Advice on buying hardwood

Hi, I plan on building some kitchen cabinets for an apartment I own. I did this previously on another apartment and they came out great. My question is, when I buy the hardwood for the frames I get 4/4 in maple. When I finish planing it up I still end up with about 7/8". I guess the rough lumber is more like 5/4, but they always charge me for 4/4. I either end up with a lot of planing or a frame that's too thick. Would the best way to get a 3/4" frame thickness is buy 6/4 then resaw it? Counting on the rough dimensions being slightly more than 6/4. Also, if this is the case, what is the best procedure for resawing? Resaw first then cut the components or rough size the components then resaw. Thanks, Mike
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I've seen 4/4 that is a bit on the thick side. You have the material to go as far as 3/4" if that is what you need, but it depends on the particular board, how much warp or twist, etc. If you can get 7/8", good for you. If you need 3/4, keep planing.
I've never seen 6/4, but that does not mean it does not exist. It is a problem though. If you re-saw true 6/4 you have a kerf so you start out with less than 3/4 then it must be jointed and planed smooth. If you do good, you could end up with 5/8"
I've gotten spoiled. My supplier asks me how thick I want it and then I just grab it as it comes out of the planer. It does both sides at once. Ed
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No.
When I buy 4/4 it's usually a bit over 1" and can generally get 7/8" out of it, but not all of the time. I doubt that you could squeek it out of 6/4. You will loose some to the resaw.
My guess is that it will work some of the time, but not consistantly at all.
-Steve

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You start with 4/4, 1" thick rough sawn lumber and planing it makes thinner. If the boards are in great shape, you could end up with 15/16" thick surfaced lumber. Normally you should always have enough for a 3/4" thick surfaced board if you start with 4/4 stock.
With the thought of buying thicker stock and resawing and planing to 3/4", you would technically need to start off with at least 7/4 lumber if you can find that. ;~) You simply are not going to be able to get 2, 3/4" thick pieces of surfaced lumber from a rough sawn 6/4, 1.5" thick board.
Keep in mind also that many thicker boards cost more per board foot than the common 4/4 boards. Buying thicker and resawing may cost you more long money for the same results.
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So should I just get the supplier to plane it down to 3/4. Is that what people usually do? It's hard work and time consuming to do it myself on a 12" planer and the supplier charges .65 per bf for S3 S and sanding. Mike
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Most people use their 12" or what ever planer to come up with the thickness that they want. Your planer is made to do this. Sure doing this on a 12" planer is time consuming but so is wood working in general. I do it all the time on a 10" planer. If you are paying 65 cents per BF to have s3s planed down to 3/4" you may want to consider s4s and start with stock that is all the same width.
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How important is it to you that the wood be straight and flat? Most lumber from most lumber dealers is neither straight nor flat. Planers only make surfaces smooth and parallel. They do *not* correct defects such as warp, bow, or twist: if you feed a bowed or twisted rough-sawn board into a planer, you get a smooth bowed or twisted board coming out. If you want lumber that's truly straight and flat, you need to buy it over-thickness and joint it first to get it straight and flat, then plane it to the desired thickness.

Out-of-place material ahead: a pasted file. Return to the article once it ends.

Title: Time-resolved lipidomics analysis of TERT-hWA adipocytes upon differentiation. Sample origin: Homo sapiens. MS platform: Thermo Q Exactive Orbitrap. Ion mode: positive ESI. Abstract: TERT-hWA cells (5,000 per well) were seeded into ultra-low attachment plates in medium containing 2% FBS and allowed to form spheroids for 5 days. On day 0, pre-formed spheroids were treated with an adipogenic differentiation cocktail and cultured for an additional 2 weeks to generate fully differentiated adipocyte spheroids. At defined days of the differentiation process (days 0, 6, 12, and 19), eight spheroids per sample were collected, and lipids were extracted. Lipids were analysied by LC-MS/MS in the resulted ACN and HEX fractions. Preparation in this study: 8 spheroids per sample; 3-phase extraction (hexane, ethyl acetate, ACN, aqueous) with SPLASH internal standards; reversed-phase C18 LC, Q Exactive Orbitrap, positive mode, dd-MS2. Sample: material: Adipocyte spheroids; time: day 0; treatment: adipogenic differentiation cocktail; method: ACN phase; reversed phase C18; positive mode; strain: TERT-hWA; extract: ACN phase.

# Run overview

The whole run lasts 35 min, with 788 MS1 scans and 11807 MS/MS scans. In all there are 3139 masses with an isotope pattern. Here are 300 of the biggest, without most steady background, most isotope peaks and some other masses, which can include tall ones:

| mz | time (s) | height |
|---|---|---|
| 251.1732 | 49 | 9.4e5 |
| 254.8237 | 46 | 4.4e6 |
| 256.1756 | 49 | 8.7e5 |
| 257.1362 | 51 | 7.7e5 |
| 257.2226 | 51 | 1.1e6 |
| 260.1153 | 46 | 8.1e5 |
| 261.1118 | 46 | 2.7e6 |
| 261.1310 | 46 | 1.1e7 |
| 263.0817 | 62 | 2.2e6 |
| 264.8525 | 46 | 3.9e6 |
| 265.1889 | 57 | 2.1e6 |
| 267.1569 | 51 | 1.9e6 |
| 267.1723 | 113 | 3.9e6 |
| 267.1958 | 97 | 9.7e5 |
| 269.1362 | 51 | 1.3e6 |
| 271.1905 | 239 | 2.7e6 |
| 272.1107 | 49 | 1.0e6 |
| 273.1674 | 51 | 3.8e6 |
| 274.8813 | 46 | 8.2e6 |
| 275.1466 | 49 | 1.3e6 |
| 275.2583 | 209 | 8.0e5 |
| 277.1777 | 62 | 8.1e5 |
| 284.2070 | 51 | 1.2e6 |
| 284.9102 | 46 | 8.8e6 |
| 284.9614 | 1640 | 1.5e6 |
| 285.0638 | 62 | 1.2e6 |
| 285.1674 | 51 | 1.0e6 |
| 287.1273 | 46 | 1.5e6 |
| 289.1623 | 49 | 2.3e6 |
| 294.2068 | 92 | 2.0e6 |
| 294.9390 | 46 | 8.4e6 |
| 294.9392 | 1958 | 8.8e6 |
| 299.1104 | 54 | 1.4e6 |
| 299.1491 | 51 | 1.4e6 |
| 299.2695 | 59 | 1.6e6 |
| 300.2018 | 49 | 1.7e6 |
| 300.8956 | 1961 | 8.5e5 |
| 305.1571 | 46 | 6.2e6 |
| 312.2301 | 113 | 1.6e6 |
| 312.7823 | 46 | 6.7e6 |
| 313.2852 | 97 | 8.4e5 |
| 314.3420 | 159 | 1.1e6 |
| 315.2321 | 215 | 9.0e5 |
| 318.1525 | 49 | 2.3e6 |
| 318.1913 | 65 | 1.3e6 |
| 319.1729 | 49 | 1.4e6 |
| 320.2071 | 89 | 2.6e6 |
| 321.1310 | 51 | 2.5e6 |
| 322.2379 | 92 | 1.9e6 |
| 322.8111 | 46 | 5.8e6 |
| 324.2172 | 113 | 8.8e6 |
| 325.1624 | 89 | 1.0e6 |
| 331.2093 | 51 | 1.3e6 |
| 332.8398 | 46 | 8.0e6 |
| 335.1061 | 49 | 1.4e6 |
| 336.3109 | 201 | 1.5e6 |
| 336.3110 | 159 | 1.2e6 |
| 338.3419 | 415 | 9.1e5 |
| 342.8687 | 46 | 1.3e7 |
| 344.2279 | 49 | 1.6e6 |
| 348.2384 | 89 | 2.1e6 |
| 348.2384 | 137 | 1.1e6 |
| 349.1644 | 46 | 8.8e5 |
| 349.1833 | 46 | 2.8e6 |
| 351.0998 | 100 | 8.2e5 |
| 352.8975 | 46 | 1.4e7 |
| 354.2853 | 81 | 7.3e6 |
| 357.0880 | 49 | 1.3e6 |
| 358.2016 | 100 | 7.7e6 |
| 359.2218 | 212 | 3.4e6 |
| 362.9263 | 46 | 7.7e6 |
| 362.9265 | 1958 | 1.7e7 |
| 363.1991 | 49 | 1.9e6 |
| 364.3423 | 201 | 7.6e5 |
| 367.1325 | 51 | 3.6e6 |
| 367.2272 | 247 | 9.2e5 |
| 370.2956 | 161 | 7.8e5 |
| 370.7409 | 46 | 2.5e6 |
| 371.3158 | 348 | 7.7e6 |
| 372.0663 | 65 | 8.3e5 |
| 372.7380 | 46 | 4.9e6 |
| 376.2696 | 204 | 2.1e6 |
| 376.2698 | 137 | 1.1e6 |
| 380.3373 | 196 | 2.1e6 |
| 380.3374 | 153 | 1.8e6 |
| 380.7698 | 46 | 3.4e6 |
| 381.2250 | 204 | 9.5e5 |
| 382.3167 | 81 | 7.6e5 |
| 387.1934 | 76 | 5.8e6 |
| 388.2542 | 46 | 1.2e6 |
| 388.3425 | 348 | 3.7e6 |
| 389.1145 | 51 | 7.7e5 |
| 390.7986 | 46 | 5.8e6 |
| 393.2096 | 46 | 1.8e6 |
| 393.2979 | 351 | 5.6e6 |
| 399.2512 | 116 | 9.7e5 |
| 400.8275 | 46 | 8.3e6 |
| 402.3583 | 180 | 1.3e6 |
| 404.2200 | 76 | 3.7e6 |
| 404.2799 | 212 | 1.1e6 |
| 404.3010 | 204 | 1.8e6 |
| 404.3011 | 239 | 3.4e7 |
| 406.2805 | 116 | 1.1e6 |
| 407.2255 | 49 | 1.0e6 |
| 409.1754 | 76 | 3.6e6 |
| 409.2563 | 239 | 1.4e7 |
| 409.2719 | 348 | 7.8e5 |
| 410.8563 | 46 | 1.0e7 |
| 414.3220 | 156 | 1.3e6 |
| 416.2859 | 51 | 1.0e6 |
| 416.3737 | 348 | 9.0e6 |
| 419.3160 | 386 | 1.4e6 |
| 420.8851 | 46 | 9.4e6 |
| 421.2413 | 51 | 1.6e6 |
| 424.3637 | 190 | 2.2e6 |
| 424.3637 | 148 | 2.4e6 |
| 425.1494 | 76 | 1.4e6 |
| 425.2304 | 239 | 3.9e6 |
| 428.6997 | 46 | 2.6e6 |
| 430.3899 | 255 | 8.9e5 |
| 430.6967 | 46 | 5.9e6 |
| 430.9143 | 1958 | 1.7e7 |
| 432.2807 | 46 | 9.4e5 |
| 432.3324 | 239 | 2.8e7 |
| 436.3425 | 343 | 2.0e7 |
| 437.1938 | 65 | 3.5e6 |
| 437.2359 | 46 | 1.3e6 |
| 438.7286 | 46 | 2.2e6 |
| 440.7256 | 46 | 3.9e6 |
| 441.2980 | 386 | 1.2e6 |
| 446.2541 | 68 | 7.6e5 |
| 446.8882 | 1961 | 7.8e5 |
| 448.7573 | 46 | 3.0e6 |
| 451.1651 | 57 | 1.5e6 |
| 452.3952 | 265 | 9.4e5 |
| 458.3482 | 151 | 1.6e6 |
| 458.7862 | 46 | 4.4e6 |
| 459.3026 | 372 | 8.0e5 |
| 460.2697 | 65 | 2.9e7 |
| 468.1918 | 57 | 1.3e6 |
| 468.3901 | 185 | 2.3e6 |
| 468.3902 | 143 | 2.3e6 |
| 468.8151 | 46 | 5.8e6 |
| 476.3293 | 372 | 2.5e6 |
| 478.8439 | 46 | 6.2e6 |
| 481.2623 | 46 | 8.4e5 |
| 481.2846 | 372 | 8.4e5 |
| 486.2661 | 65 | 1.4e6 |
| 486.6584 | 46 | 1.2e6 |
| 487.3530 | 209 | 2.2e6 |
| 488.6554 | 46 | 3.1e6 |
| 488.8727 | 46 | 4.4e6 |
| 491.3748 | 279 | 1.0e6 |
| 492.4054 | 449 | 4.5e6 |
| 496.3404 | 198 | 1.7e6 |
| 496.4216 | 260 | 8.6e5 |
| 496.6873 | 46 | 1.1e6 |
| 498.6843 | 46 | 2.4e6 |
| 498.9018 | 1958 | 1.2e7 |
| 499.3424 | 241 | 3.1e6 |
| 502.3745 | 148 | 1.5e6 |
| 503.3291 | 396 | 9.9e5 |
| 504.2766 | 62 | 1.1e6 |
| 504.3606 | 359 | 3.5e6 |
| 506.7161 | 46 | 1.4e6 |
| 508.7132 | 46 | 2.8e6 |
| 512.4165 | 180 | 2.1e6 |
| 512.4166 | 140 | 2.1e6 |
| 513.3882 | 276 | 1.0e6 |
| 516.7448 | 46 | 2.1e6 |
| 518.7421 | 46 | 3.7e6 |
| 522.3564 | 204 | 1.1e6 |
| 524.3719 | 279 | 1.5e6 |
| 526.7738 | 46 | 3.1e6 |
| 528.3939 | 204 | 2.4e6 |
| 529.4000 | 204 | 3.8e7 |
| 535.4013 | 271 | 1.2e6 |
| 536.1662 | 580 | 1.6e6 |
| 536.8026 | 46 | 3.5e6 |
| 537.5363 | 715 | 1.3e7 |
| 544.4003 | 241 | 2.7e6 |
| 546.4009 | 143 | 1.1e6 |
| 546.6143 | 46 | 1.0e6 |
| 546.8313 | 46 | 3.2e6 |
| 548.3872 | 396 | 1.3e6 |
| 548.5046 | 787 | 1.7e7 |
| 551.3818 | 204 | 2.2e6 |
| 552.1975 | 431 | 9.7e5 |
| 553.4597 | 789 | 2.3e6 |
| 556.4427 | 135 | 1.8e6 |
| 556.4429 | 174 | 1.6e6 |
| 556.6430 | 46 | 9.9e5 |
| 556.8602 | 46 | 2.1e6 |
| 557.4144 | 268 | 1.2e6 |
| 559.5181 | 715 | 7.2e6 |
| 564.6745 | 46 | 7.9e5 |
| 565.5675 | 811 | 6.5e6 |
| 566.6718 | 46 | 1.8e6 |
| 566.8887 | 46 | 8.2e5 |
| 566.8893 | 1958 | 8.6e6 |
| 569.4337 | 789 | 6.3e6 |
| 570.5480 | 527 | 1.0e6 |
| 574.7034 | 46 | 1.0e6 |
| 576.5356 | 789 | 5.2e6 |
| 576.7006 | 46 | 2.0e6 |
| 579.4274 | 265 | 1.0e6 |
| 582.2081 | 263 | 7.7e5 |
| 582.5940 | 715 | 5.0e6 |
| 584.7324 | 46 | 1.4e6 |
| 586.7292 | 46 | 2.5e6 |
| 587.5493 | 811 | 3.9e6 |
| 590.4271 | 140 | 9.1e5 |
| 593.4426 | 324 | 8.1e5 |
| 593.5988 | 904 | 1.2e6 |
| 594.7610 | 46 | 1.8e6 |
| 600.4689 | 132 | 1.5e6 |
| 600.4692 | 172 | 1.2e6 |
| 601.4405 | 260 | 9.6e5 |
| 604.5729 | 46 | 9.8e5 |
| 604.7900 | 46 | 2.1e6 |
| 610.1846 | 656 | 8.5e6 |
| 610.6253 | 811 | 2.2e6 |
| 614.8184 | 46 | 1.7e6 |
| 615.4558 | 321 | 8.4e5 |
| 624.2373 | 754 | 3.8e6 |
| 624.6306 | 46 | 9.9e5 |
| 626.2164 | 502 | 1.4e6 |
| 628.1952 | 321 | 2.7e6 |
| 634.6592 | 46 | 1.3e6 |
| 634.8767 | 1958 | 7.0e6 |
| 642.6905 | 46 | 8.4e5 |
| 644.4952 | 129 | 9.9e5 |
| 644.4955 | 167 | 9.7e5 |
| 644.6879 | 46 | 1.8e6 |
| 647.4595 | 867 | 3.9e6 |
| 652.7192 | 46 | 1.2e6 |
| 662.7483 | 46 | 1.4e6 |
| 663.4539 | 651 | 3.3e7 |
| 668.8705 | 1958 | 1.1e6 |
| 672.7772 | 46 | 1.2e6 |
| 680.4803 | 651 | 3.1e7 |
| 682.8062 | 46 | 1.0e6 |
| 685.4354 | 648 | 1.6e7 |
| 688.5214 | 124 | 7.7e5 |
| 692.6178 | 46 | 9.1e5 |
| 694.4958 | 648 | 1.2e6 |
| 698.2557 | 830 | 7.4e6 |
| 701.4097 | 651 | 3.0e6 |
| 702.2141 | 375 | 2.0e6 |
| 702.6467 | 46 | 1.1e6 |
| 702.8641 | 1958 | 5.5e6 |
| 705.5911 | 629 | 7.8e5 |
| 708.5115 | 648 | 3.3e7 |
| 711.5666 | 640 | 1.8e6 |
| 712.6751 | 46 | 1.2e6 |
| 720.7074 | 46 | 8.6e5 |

To really do this right is a multiple-step process: a) select the straightest boards you can find b) store them stacked and stickered in your shop for at least a week (two weeks is better) to allow them to reach equilibrium moisture content c) joint straight and flat d) plane to approx 1/8" over finished thickness e) stack and sticker for another week to allow the wood to move in response to any stresses that were relieved in jointing and planing f) check each piece for straightness and re-joint as needed g) plane to finished thickness h) rip to finished width
OTOH, if your supplier has lumber that is close enough to straight *to satisfy you* then having them surface it may be a major timesaver. One warning, though: typically, they'll remove a lot more wood in one pass than you would at home, and this can produce a *lot* of tearout. Since you already have a planer, it would be better to have the supplier surface it to 7/8 or 13/16, and bring it the rest of the way down to 3/4 yourself using lighter passes to reduce tearout.
Note, too, that the meaning of "close enough to straight" depends on the project: close enough for a picnic table is not the same as close enough for a formal dining table.
-- Regards, Doug Miller (alphageek-at-milmac-dot-com)
For a copy of my TrollFilter for NewsProxy/Nfilter, send email to autoresponder at filterinfo-at-milmac-dot-com You must use your REAL email address to get a response.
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I would plane it down myself on my planer but feel free to pay them to do it. It really shouldn't take that long if all you need is enough to make face frames. don't go start to finish on one board, feed all boards through, one after another before readjusting the planer. Take off from 1/32 to a 1/16 per pass, whatever your planer will handle and still give a good finish. Plane from opposite faces every new pass.
Frank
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